May we see past scandal and welcome grace, Fourth Sunday After Pentecost, Proper 8 (B) – July 2, 2006

(RCL) Psalm 130 or 30; 2 Samuel 1:1, 17-27 or Wisdom 1:13-15, 2:23-24, Lamentations 3:23-33; 2 Corinthians 8:7-15; Mark 5:21-43 

Maybe you saw the movie “The Godfather, Part II.” In that film, the Mafia godfather, Don Corleone, goes to Rome to negotiate a business deal with the Vatican. He is not interested simply in business; he wants to gain respectability.

There in Rome he meets with Cardinal Lamberto, who asks if he would like to make his confession. At first Corleone refuses. He makes a little joke about how it would take too long. However, he wants the cardinal’s help, and senses something redemptive in his presence. So Corleone begins his confession.

First he tells of his marital infidelities. Then he admits ordering the murder of his own brother. Overwhelmed by the burden of his guilt, he breaks down and starts to sob. Cardinal Lamberto pronounces the words of absolution, then says, “I know you don’t believe this, but you have been redeemed.”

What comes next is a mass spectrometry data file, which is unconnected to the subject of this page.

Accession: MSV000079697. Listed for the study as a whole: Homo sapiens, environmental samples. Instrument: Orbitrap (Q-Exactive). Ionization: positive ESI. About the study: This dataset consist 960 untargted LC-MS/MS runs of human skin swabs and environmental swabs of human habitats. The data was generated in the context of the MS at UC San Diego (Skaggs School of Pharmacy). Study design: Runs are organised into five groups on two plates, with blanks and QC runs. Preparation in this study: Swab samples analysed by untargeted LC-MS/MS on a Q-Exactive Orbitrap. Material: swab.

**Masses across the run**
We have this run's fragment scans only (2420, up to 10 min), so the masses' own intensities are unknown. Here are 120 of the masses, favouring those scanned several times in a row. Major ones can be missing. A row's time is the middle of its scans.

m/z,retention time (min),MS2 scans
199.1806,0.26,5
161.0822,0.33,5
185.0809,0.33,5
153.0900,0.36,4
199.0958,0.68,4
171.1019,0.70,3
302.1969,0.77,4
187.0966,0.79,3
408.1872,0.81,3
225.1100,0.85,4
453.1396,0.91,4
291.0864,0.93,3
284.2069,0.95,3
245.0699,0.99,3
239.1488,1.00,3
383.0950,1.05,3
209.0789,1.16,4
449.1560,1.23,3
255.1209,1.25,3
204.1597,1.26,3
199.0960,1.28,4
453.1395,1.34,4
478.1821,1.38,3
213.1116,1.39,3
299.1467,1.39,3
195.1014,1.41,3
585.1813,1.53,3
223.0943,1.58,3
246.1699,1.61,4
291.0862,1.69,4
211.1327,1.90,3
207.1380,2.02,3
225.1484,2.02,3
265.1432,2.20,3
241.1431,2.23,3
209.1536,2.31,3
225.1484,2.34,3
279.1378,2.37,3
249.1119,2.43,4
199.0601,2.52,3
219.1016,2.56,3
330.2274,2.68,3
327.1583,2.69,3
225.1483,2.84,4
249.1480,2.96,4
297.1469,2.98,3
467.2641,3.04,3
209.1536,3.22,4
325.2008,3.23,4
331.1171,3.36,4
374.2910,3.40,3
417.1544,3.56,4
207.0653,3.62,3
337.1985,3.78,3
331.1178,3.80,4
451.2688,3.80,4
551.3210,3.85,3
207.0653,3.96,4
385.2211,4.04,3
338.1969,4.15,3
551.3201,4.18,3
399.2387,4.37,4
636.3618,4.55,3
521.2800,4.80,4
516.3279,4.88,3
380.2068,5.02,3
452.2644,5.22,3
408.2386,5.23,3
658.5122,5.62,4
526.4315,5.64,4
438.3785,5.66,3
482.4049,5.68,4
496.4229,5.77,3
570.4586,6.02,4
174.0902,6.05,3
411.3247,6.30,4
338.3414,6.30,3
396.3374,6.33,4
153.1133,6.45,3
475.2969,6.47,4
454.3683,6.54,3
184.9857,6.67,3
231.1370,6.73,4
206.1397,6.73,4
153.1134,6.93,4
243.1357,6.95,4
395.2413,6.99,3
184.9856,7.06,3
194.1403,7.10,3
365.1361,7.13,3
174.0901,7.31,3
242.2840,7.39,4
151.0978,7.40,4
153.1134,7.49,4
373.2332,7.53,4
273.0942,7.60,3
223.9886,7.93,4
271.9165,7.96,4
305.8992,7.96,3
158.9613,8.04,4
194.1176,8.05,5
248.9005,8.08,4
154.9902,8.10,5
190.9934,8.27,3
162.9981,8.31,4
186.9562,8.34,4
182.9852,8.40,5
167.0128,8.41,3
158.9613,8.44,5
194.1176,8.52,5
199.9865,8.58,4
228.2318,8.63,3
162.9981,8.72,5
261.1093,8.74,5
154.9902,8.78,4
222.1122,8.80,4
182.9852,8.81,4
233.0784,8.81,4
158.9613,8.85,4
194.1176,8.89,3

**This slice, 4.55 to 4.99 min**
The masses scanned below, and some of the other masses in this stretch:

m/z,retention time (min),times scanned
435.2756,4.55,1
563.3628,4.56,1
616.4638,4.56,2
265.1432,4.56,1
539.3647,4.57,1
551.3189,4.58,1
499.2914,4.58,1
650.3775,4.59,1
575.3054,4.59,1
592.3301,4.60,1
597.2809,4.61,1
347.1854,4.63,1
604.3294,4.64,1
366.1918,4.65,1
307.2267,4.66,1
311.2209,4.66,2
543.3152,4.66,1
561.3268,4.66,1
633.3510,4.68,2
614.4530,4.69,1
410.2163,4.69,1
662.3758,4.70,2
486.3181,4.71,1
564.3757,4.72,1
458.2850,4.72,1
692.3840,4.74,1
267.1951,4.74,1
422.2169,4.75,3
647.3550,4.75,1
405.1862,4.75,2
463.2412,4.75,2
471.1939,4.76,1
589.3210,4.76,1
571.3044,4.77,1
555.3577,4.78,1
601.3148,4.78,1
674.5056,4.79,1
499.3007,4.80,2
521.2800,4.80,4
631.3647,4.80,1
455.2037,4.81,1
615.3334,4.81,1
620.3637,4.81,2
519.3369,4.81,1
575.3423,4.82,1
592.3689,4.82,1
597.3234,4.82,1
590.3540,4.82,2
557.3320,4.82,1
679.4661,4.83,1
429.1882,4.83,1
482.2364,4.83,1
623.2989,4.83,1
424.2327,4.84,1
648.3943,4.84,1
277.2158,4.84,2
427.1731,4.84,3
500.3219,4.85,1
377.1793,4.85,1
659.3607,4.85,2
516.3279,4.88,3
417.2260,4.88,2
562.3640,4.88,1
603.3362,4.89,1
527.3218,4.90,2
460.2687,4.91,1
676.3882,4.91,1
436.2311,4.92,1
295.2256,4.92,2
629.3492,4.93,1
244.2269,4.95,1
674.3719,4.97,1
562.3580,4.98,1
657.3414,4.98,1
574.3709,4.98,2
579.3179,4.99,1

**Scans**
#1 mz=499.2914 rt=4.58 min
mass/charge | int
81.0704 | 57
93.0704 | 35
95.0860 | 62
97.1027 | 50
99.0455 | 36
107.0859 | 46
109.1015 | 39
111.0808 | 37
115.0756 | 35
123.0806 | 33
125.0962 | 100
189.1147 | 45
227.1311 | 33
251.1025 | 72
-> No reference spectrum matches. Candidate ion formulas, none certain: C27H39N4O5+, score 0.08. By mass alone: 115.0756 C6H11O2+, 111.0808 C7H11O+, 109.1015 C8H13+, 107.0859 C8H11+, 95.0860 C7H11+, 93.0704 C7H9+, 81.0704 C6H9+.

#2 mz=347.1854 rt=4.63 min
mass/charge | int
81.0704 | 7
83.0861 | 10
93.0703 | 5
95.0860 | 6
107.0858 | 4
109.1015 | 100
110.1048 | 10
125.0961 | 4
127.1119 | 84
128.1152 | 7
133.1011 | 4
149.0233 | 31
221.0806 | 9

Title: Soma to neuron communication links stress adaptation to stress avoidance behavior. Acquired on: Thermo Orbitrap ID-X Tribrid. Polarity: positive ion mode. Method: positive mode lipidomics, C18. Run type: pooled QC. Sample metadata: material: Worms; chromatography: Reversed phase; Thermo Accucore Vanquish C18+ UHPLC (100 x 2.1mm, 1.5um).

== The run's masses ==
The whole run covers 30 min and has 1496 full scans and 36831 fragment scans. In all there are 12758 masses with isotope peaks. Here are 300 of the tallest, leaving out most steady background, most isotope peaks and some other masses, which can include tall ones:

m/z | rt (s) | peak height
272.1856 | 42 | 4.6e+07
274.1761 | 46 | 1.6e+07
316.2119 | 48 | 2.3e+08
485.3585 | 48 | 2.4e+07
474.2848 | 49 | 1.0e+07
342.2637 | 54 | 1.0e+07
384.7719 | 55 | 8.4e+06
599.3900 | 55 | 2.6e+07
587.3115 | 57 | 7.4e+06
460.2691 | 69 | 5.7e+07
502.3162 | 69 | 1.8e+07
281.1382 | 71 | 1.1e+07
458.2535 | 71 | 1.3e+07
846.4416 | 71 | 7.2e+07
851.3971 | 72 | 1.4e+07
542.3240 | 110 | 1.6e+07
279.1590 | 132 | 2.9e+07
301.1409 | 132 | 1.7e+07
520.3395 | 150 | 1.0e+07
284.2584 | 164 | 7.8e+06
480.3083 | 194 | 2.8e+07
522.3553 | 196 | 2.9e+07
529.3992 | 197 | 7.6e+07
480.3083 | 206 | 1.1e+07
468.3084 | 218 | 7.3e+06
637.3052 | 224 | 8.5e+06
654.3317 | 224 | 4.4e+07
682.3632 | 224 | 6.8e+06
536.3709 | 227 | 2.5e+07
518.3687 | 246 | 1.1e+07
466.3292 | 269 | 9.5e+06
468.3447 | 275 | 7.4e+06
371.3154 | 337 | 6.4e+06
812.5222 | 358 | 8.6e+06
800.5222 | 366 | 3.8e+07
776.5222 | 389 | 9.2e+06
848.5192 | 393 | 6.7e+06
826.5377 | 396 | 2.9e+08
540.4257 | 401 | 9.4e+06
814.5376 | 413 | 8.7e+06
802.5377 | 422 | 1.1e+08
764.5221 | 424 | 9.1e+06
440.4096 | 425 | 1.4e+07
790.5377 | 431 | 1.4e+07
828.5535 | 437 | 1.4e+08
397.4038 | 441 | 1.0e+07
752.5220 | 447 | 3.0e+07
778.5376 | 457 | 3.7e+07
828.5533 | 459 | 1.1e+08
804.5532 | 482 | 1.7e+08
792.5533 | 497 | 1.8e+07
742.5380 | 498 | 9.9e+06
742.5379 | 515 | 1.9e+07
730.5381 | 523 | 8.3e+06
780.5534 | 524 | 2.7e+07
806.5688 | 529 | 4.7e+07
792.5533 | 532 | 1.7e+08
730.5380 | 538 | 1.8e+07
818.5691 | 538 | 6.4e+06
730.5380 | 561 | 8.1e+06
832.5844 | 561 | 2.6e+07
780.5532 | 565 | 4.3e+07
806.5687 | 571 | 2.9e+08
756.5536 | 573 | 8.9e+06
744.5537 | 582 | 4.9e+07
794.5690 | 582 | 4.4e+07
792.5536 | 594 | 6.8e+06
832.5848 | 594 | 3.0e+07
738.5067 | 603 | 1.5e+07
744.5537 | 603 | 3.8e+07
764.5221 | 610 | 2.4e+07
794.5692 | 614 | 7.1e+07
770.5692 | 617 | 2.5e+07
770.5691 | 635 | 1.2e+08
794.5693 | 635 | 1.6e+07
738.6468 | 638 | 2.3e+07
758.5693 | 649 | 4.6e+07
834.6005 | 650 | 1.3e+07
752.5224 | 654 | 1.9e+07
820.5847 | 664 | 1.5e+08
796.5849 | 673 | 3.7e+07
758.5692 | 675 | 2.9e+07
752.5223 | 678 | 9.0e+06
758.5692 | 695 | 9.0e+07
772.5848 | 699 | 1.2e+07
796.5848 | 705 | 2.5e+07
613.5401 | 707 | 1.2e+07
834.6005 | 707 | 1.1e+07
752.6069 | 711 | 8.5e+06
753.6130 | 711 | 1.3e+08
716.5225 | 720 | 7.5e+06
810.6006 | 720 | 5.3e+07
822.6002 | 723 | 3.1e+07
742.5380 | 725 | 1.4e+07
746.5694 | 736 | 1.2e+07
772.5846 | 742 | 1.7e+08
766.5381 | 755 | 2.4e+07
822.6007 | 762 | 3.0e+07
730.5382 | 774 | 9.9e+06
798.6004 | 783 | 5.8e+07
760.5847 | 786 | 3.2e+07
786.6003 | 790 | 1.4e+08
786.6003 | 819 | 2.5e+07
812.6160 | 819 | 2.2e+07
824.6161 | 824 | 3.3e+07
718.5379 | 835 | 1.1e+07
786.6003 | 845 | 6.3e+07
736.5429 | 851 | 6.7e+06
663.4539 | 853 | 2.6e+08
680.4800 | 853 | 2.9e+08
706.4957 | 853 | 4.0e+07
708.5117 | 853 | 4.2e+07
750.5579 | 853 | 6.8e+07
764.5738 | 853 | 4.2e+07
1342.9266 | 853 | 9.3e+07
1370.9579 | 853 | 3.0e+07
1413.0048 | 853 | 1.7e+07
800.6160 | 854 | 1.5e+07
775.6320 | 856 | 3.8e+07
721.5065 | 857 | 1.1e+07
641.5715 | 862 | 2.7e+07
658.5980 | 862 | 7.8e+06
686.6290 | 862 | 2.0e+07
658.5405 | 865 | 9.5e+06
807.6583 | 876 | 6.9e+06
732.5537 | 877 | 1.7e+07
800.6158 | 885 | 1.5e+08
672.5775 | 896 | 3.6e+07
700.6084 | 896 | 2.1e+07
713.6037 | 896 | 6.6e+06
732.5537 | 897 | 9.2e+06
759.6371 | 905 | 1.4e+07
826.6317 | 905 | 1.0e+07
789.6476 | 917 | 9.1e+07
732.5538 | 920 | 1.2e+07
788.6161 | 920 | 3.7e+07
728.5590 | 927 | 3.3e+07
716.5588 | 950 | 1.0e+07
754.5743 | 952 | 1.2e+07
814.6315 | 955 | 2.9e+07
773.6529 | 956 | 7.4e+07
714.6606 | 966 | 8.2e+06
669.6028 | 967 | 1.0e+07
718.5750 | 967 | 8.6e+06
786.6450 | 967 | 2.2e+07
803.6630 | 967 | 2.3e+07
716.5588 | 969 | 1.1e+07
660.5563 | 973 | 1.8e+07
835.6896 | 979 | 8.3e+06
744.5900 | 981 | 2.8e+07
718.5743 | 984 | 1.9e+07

Some may find this story scandalous. Here we have a career criminal, an adulterer, cold-blooded enough to plot the killing of his own brother, and yet he’s said to be forgiven, redeemed. Some may say that what’s called for here is not mercy, but retribution, revenge, a settling of scores. Let the Mafia man taste some of his own medicine!

Yet if there’s a scandal here, it’s the scandal of Christianity. Behind Cardinal Lamberto’s words is the blood of Jesus, God’s Lamb, who takes away the sins of the world.

And the Holy Spirit is hard at work in this encounter with Don Corleone. The Holy Spirit cracks open the hard heart of the Mafia man, and gives him tears of repentance for the horrors he has committed. The scene of confession becomes a resurrection morning. Don Corleone is raised from the death brought by his sins into the new life Christ offers him.

Some may still call this a scandal. But I would suggest to you, something of a scandal always happens when grace is at work.

Consider today’s gospel. Jesus raises from the dead a 12-year-old girl. We’re not given her name, but she’s the daughter of Jairus, a big man in town.

Jairus makes a fool of himself in public, begging Jesus to help his sick child, insisting that he can restore her to health.

Jesus goes with Jairus, but on the way they encounter people coming to meet them who report that the girl is dead. In the face of this terrible news, Jesus invites Jairus not to fear, but simply to believe.

When they arrive at the house, the professional mourners are there already, doing what they do when someone has died: they wail, they beat their chests, pull out their hair, and rip their clothing. They ritualize the final separation that death brings. Their frenzied actions are void of hope.